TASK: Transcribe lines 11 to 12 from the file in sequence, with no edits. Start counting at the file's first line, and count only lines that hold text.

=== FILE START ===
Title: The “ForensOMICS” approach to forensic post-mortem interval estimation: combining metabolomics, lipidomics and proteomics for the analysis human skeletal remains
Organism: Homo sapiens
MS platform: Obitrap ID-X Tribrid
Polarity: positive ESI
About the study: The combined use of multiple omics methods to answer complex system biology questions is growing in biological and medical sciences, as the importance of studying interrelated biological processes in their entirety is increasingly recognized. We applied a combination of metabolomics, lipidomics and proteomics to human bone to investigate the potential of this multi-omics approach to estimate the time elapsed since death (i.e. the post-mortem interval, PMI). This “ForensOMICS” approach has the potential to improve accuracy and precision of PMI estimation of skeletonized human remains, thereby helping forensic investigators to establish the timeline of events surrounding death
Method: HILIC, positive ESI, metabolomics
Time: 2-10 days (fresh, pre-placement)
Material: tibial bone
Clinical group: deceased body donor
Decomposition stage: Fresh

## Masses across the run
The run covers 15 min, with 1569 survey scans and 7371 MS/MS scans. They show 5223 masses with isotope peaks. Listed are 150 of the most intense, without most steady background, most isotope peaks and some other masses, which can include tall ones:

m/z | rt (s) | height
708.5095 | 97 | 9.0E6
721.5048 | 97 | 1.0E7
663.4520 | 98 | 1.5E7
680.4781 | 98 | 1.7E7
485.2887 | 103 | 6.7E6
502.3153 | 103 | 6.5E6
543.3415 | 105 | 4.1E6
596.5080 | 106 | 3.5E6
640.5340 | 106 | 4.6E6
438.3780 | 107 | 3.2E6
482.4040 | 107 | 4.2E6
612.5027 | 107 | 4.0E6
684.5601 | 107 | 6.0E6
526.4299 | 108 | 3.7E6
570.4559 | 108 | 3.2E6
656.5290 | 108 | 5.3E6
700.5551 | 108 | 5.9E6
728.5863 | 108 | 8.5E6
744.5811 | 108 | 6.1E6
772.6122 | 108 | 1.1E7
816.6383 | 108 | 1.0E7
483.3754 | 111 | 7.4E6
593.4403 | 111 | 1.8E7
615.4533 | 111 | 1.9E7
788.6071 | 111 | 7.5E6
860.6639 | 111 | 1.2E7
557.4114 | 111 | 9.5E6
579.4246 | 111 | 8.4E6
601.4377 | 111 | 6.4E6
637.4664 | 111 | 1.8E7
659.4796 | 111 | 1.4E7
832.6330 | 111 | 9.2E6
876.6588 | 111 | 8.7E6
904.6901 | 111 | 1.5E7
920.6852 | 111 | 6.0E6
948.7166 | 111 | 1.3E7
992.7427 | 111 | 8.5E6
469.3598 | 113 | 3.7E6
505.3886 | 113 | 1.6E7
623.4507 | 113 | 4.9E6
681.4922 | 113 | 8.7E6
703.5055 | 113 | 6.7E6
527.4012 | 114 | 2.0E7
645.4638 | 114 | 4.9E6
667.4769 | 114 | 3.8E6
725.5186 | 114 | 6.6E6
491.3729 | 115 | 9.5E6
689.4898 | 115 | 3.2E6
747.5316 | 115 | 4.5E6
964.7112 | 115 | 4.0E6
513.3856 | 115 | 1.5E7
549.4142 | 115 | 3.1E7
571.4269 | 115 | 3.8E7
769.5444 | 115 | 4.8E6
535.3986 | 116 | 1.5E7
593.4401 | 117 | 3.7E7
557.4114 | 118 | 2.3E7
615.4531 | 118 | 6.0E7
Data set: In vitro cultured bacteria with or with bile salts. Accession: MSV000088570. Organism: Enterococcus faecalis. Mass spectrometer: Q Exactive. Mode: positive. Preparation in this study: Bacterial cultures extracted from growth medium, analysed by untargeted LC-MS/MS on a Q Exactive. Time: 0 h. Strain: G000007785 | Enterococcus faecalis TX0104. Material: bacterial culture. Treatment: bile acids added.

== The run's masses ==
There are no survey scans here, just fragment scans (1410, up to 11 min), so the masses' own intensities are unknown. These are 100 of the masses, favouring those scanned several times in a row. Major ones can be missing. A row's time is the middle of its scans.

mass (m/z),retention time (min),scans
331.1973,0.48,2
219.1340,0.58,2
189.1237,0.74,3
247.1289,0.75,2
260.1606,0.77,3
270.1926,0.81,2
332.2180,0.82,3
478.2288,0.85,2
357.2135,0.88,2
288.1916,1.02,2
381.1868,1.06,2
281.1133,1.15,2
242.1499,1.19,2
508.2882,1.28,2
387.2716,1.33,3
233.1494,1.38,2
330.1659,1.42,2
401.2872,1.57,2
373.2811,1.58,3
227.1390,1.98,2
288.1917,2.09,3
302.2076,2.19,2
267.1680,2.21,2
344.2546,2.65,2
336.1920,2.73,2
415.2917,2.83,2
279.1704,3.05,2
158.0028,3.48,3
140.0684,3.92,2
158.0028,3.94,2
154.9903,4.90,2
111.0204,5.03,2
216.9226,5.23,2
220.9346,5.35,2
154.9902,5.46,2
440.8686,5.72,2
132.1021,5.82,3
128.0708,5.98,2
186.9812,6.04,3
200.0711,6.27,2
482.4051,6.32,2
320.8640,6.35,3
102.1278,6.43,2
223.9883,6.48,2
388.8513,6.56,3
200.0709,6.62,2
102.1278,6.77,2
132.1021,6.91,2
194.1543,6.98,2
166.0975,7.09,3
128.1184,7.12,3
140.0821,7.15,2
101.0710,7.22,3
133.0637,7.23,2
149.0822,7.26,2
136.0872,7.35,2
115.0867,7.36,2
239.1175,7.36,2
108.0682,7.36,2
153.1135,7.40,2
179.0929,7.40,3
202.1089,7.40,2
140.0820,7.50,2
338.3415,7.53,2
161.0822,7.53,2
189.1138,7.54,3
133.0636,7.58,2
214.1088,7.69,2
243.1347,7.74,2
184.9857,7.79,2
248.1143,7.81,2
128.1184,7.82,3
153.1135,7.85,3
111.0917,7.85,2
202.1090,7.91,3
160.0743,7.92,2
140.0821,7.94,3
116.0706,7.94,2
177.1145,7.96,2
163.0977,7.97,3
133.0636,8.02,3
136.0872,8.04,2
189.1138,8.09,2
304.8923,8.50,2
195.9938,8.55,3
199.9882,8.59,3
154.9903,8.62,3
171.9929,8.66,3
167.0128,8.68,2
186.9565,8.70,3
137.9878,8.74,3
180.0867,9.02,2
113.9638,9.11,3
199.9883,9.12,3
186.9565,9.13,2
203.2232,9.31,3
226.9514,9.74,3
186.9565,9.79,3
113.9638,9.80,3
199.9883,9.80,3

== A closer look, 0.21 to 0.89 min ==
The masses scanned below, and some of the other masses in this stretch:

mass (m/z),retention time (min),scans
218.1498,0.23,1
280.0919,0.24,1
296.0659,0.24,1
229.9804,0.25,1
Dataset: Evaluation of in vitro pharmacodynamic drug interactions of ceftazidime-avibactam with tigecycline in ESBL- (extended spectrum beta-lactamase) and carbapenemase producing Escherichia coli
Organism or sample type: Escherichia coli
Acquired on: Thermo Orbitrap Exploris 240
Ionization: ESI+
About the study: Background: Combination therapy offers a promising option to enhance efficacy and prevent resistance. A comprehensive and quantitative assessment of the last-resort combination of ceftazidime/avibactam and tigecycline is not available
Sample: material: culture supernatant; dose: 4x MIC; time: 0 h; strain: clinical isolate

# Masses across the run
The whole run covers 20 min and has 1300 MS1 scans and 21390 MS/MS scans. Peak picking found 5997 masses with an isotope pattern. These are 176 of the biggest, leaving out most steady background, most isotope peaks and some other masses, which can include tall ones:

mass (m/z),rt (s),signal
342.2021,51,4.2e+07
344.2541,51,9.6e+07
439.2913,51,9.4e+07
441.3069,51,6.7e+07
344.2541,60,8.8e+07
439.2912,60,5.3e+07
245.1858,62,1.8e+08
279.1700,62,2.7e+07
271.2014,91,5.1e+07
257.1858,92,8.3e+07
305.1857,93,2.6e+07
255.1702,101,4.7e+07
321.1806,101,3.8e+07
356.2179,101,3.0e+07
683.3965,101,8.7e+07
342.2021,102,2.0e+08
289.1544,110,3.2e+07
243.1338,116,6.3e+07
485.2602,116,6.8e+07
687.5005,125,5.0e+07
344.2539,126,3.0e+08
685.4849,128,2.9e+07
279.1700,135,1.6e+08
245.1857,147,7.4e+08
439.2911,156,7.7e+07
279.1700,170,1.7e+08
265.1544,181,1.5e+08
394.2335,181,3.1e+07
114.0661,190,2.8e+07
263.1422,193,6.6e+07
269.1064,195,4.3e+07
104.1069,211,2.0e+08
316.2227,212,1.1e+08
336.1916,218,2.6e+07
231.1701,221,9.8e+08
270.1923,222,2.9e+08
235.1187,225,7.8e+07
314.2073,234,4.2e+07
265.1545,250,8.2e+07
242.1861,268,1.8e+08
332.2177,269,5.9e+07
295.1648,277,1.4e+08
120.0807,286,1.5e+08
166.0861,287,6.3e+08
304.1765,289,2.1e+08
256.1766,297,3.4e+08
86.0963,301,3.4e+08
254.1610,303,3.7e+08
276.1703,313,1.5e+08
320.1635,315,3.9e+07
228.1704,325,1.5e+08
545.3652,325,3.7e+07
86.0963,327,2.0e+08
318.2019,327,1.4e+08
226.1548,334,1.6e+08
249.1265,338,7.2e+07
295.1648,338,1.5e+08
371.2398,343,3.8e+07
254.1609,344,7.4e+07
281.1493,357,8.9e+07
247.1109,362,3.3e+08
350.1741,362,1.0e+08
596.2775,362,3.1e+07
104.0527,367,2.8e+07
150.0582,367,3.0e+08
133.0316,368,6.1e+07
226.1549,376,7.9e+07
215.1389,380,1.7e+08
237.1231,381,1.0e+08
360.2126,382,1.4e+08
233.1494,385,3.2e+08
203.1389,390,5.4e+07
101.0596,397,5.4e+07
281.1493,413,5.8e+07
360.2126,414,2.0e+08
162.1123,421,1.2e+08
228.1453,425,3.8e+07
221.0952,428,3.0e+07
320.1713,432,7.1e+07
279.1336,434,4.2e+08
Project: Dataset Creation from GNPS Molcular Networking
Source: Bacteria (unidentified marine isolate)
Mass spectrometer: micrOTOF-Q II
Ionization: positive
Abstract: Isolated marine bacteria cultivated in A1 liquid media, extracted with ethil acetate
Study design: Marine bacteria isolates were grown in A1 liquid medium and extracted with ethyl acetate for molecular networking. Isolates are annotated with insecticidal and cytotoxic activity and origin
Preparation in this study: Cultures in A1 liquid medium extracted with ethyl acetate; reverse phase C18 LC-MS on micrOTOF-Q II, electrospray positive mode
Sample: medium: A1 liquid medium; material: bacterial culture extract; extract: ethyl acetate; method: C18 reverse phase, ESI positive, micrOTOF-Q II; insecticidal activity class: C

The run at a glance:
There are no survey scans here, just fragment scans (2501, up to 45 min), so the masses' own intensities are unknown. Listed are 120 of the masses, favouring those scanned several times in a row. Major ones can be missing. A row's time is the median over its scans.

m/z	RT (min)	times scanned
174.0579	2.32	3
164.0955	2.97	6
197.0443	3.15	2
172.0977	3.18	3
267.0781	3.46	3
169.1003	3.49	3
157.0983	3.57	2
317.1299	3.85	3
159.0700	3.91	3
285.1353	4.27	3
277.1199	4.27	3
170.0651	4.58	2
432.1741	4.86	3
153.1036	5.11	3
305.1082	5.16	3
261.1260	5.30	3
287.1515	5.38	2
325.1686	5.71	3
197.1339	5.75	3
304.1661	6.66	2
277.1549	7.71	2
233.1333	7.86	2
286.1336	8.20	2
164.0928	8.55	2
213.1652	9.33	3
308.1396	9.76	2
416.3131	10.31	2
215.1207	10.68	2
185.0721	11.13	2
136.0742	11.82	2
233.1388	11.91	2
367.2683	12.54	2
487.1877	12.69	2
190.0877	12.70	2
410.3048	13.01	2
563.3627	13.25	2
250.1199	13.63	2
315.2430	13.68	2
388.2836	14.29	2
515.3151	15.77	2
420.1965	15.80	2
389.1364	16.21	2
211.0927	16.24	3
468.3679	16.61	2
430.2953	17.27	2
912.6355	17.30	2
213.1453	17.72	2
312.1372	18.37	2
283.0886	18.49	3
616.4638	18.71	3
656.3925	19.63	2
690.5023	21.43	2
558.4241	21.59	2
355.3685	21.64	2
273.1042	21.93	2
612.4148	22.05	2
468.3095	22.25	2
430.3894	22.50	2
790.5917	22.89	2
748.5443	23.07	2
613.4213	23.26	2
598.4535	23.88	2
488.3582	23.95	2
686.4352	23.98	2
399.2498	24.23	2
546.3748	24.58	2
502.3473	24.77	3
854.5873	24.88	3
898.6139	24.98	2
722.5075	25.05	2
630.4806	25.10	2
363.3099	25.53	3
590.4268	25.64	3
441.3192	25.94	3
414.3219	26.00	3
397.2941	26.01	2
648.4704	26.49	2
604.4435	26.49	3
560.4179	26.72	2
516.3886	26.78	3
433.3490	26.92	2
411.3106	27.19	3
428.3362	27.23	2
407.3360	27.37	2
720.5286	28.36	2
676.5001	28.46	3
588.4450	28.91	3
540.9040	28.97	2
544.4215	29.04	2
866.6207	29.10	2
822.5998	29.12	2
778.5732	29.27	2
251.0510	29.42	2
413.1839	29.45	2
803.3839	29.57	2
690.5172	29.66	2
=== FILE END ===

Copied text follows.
## Masses across the run
The run covers 15 min, with 1569 survey scans and 7371 MS/MS scans. They show 5223 masses with isotope peaks. Listed are 150 of the most intense, without most steady background, most isotope peaks and some other masses, which can include tall ones: